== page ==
Arone noted that hiring remains robust, that inflation remains persistently above the Fed's 2% target and that the economy is still expanding at a healthy clip.

In his remarks, Powell cautioned that the central bank isn't yet confident that its own key rate is high enough to reduce growth over time.

"The Fed," Arone said, "continues to give themselves plenty of wiggle room in terms of what they're going to do next."

Long-term Treasury yields have soared since July, the last time the Fed raised rates, swelling the costs of auto loans, credit card borrowing and many forms of business loans. Nationally, the average long-term fixed mortgage rate is nearing 8%, its highest level in 23 years.

Economists at Wall Street banks have estimated that recent losses in the stock market and higher bond yields could have a depressive effect on the economy equal to the impact of three or four quarter-point rate hikes by the Fed.

Those tighter credit conditions, though, have yet to cool the economy or slow hiring as much as the Fed had expected. Growth soared at a 4.9% annual pace in the July-September quarter, powered by robust consumer spending, and hiring in September was strong.

Consumer inflation has dropped from a year-over-year peak of 9.1% in June 2022 to 3.7% last month. But recent data suggests that inflation remains persistently above the Fed's 2% target.

Powell and other Fed officials have responded to the surprising evidence of economic strength by saying the Fed will monitor incoming data for any hints that inflation will either further subside or remain chronically above its target level. In the meantime, most Fed watchers expect the central bank to keep rates unchanged in December as well.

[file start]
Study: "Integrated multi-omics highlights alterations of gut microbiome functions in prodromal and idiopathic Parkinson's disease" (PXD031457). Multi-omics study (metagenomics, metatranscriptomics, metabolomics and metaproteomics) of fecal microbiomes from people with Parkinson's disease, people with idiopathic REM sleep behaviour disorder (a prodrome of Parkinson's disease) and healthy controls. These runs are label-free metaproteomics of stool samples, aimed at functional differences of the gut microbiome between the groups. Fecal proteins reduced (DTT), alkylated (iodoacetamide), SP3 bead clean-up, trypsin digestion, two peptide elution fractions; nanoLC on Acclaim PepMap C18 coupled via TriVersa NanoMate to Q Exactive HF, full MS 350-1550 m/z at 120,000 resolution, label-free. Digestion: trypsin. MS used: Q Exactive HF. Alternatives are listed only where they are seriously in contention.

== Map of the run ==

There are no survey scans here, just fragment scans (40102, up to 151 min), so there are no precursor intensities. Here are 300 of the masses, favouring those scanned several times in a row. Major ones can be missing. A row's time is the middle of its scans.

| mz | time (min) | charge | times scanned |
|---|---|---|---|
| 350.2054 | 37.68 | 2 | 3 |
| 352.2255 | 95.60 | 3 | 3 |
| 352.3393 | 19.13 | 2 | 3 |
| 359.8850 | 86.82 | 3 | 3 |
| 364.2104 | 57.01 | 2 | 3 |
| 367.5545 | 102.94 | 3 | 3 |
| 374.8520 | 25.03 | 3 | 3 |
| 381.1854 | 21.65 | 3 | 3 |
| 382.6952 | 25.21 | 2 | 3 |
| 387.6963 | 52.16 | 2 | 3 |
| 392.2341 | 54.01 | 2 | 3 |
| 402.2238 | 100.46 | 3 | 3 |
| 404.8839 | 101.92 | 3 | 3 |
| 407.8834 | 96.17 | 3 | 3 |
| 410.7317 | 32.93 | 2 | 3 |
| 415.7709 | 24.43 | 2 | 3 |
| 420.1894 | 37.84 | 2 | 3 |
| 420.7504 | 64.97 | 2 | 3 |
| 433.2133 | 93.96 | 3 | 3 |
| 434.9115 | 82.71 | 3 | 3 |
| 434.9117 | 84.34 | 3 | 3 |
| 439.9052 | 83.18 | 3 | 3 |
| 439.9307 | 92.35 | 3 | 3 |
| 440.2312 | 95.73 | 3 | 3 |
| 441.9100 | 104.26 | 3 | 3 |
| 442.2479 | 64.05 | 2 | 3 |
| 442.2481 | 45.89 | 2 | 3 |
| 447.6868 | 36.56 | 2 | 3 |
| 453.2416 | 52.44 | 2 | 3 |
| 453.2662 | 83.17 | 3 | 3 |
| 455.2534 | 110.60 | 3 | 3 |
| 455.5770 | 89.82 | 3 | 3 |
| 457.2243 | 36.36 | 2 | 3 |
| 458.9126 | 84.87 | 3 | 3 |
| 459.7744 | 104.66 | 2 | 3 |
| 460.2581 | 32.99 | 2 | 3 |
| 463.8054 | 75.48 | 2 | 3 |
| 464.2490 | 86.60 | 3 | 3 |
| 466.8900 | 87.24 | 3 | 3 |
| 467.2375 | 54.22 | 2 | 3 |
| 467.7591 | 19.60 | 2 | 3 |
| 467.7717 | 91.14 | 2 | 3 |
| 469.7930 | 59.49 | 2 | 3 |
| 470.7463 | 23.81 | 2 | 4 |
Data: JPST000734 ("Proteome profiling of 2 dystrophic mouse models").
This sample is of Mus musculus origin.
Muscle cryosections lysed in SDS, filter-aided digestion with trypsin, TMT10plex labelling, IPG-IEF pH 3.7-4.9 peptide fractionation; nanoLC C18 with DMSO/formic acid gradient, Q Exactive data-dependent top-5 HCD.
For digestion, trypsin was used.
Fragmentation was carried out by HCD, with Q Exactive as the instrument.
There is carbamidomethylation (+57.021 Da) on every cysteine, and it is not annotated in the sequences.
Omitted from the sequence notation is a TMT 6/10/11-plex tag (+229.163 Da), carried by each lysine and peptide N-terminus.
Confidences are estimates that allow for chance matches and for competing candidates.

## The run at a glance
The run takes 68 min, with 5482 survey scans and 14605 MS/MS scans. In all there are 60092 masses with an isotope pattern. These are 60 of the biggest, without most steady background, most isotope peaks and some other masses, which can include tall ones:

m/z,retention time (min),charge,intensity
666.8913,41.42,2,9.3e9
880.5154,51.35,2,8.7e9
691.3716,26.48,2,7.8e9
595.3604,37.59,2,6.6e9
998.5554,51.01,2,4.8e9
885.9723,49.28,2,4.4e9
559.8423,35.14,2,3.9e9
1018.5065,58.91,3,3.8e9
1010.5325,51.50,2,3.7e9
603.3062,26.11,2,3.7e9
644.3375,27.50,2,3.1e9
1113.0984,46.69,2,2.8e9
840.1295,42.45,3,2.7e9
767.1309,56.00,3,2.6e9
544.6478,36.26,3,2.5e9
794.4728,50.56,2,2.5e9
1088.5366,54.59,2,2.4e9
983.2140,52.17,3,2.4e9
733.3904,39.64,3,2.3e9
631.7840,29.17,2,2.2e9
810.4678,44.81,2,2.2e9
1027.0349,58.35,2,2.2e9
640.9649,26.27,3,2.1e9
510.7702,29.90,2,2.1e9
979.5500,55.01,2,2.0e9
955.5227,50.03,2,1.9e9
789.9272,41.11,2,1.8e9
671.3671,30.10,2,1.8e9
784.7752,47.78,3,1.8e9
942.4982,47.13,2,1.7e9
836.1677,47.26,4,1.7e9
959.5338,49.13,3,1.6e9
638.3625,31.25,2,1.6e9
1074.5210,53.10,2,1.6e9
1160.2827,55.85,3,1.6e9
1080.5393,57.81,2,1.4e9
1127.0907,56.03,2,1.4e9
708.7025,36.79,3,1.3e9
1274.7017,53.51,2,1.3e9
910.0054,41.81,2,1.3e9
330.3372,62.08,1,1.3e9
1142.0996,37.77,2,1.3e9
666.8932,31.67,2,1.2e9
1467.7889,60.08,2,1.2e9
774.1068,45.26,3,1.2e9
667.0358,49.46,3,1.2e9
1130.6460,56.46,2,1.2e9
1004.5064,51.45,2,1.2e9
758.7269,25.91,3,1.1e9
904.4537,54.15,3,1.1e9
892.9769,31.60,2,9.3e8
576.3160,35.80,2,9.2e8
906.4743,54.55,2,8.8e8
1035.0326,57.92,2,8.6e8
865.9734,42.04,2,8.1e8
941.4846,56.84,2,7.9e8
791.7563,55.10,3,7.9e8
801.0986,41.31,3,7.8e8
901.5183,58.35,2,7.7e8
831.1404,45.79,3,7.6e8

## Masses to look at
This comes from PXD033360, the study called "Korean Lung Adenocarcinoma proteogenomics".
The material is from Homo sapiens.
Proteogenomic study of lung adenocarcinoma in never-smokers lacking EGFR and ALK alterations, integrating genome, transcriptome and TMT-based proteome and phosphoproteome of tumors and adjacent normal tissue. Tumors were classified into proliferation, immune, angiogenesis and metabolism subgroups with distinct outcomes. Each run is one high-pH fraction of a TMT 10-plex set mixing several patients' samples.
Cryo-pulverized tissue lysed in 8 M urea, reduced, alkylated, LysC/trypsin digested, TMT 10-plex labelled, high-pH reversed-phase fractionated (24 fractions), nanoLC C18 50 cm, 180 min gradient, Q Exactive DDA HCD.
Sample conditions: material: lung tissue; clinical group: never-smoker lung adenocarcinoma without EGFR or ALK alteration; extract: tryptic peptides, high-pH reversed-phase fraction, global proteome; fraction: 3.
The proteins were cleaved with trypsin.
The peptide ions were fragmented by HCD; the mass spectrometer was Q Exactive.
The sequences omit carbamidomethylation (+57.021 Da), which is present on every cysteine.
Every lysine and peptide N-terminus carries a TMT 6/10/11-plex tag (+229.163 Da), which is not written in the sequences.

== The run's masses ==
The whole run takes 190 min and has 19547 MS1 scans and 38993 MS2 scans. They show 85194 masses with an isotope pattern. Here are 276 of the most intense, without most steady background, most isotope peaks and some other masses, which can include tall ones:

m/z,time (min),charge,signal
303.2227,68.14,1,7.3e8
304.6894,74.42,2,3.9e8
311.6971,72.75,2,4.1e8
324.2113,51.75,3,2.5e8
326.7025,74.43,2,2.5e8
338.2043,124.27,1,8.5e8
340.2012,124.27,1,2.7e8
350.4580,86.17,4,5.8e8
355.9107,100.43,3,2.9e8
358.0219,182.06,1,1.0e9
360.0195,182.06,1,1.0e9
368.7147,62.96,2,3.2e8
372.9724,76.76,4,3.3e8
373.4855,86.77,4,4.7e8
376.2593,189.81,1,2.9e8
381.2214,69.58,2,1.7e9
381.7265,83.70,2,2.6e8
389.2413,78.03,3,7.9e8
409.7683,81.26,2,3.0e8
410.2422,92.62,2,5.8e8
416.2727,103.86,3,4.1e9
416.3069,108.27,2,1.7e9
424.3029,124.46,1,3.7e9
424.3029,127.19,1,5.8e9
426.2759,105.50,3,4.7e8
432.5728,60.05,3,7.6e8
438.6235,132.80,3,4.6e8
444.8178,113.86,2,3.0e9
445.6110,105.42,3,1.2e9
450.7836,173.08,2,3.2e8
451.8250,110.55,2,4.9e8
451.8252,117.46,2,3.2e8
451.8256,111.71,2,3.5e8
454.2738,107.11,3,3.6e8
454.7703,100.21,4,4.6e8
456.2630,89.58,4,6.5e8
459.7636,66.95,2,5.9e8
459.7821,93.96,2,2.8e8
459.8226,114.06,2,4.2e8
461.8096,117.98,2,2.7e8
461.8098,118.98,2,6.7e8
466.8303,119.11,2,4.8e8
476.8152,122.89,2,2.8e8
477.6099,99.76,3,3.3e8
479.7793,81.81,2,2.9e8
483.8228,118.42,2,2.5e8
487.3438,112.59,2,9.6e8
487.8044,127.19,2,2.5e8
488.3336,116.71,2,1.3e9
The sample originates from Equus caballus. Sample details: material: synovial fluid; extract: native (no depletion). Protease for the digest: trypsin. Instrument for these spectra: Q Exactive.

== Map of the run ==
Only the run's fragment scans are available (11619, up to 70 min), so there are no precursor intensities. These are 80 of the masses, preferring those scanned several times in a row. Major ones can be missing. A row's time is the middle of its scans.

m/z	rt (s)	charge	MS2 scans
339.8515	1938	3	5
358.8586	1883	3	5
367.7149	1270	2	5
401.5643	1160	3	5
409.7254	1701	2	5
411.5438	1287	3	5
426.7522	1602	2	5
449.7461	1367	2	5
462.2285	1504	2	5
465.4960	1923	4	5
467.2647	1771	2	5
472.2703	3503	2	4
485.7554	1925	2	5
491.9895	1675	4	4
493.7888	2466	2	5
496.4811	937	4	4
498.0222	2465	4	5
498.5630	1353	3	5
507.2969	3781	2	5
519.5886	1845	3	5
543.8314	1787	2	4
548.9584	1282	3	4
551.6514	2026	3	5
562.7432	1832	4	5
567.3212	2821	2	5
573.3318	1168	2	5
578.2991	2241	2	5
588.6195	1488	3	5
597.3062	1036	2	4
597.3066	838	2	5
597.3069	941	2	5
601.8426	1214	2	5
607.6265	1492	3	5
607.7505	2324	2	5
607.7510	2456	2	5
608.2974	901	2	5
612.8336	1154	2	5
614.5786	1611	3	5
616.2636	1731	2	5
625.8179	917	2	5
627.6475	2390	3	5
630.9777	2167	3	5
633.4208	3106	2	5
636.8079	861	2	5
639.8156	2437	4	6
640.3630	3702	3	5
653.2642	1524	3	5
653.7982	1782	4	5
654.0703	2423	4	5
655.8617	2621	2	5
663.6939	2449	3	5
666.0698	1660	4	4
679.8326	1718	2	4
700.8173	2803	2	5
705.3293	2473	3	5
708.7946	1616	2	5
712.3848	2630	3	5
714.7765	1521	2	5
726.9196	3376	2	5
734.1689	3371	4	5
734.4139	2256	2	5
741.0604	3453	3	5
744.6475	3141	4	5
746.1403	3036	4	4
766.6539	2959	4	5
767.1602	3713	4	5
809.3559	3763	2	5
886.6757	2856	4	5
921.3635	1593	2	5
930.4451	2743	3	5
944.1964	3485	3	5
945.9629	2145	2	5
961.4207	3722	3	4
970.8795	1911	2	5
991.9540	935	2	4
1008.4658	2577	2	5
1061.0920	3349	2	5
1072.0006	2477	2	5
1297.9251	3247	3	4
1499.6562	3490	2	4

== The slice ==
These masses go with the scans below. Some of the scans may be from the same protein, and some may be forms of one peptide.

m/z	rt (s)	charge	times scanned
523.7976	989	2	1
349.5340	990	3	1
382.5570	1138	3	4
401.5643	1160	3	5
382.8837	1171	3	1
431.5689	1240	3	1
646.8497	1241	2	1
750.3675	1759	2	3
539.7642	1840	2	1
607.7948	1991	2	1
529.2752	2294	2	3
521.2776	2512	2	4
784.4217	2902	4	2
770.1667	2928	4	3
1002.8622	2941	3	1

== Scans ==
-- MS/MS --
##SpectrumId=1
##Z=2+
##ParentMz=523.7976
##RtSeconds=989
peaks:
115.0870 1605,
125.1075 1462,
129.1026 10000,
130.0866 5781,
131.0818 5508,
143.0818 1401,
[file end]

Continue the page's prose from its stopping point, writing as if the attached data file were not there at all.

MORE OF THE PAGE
Market analysts say an array of factors have combined to force up long-term Treasury yields and couple with the Fed's short-term rate hikes to make borrowing costlier for consumers and businesses. For one thing, the government is expected to sell potentially trillions of dollars more in bonds in the coming years to finance huge budget deficits even as the Fed is shrinking its holdings of bonds. As a result, higher Treasury rates may be needed to attract more buyers.

And with the future path of rates murkier than usual, investors are demanding higher yields in return for the greater risk of holding longer-term bonds.

What's important for the Fed is that the yield on the 10-year Treasury has continued to zoom higher even without rate hikes by the central bank. That suggests that Treasury yields may stay high even if the Fed keeps its own benchmark rate on hold, helping keep a lid on economic growth and inflation.

Other major central banks have also been dialing back their rates hikes with their inflation measures having appeared to improve. The European Central Bank kept its benchmark rate unchanged last week, and last month inflation in the 20 countries that use the euro fell to 2.9%, its lowest level in more than two years.

The Bank of England also kept its key rate unchanged in September. The Bank of Japan, meanwhile, is inching toward higher borrowing costs, as it loosens control on longer-term rates.

More in Economy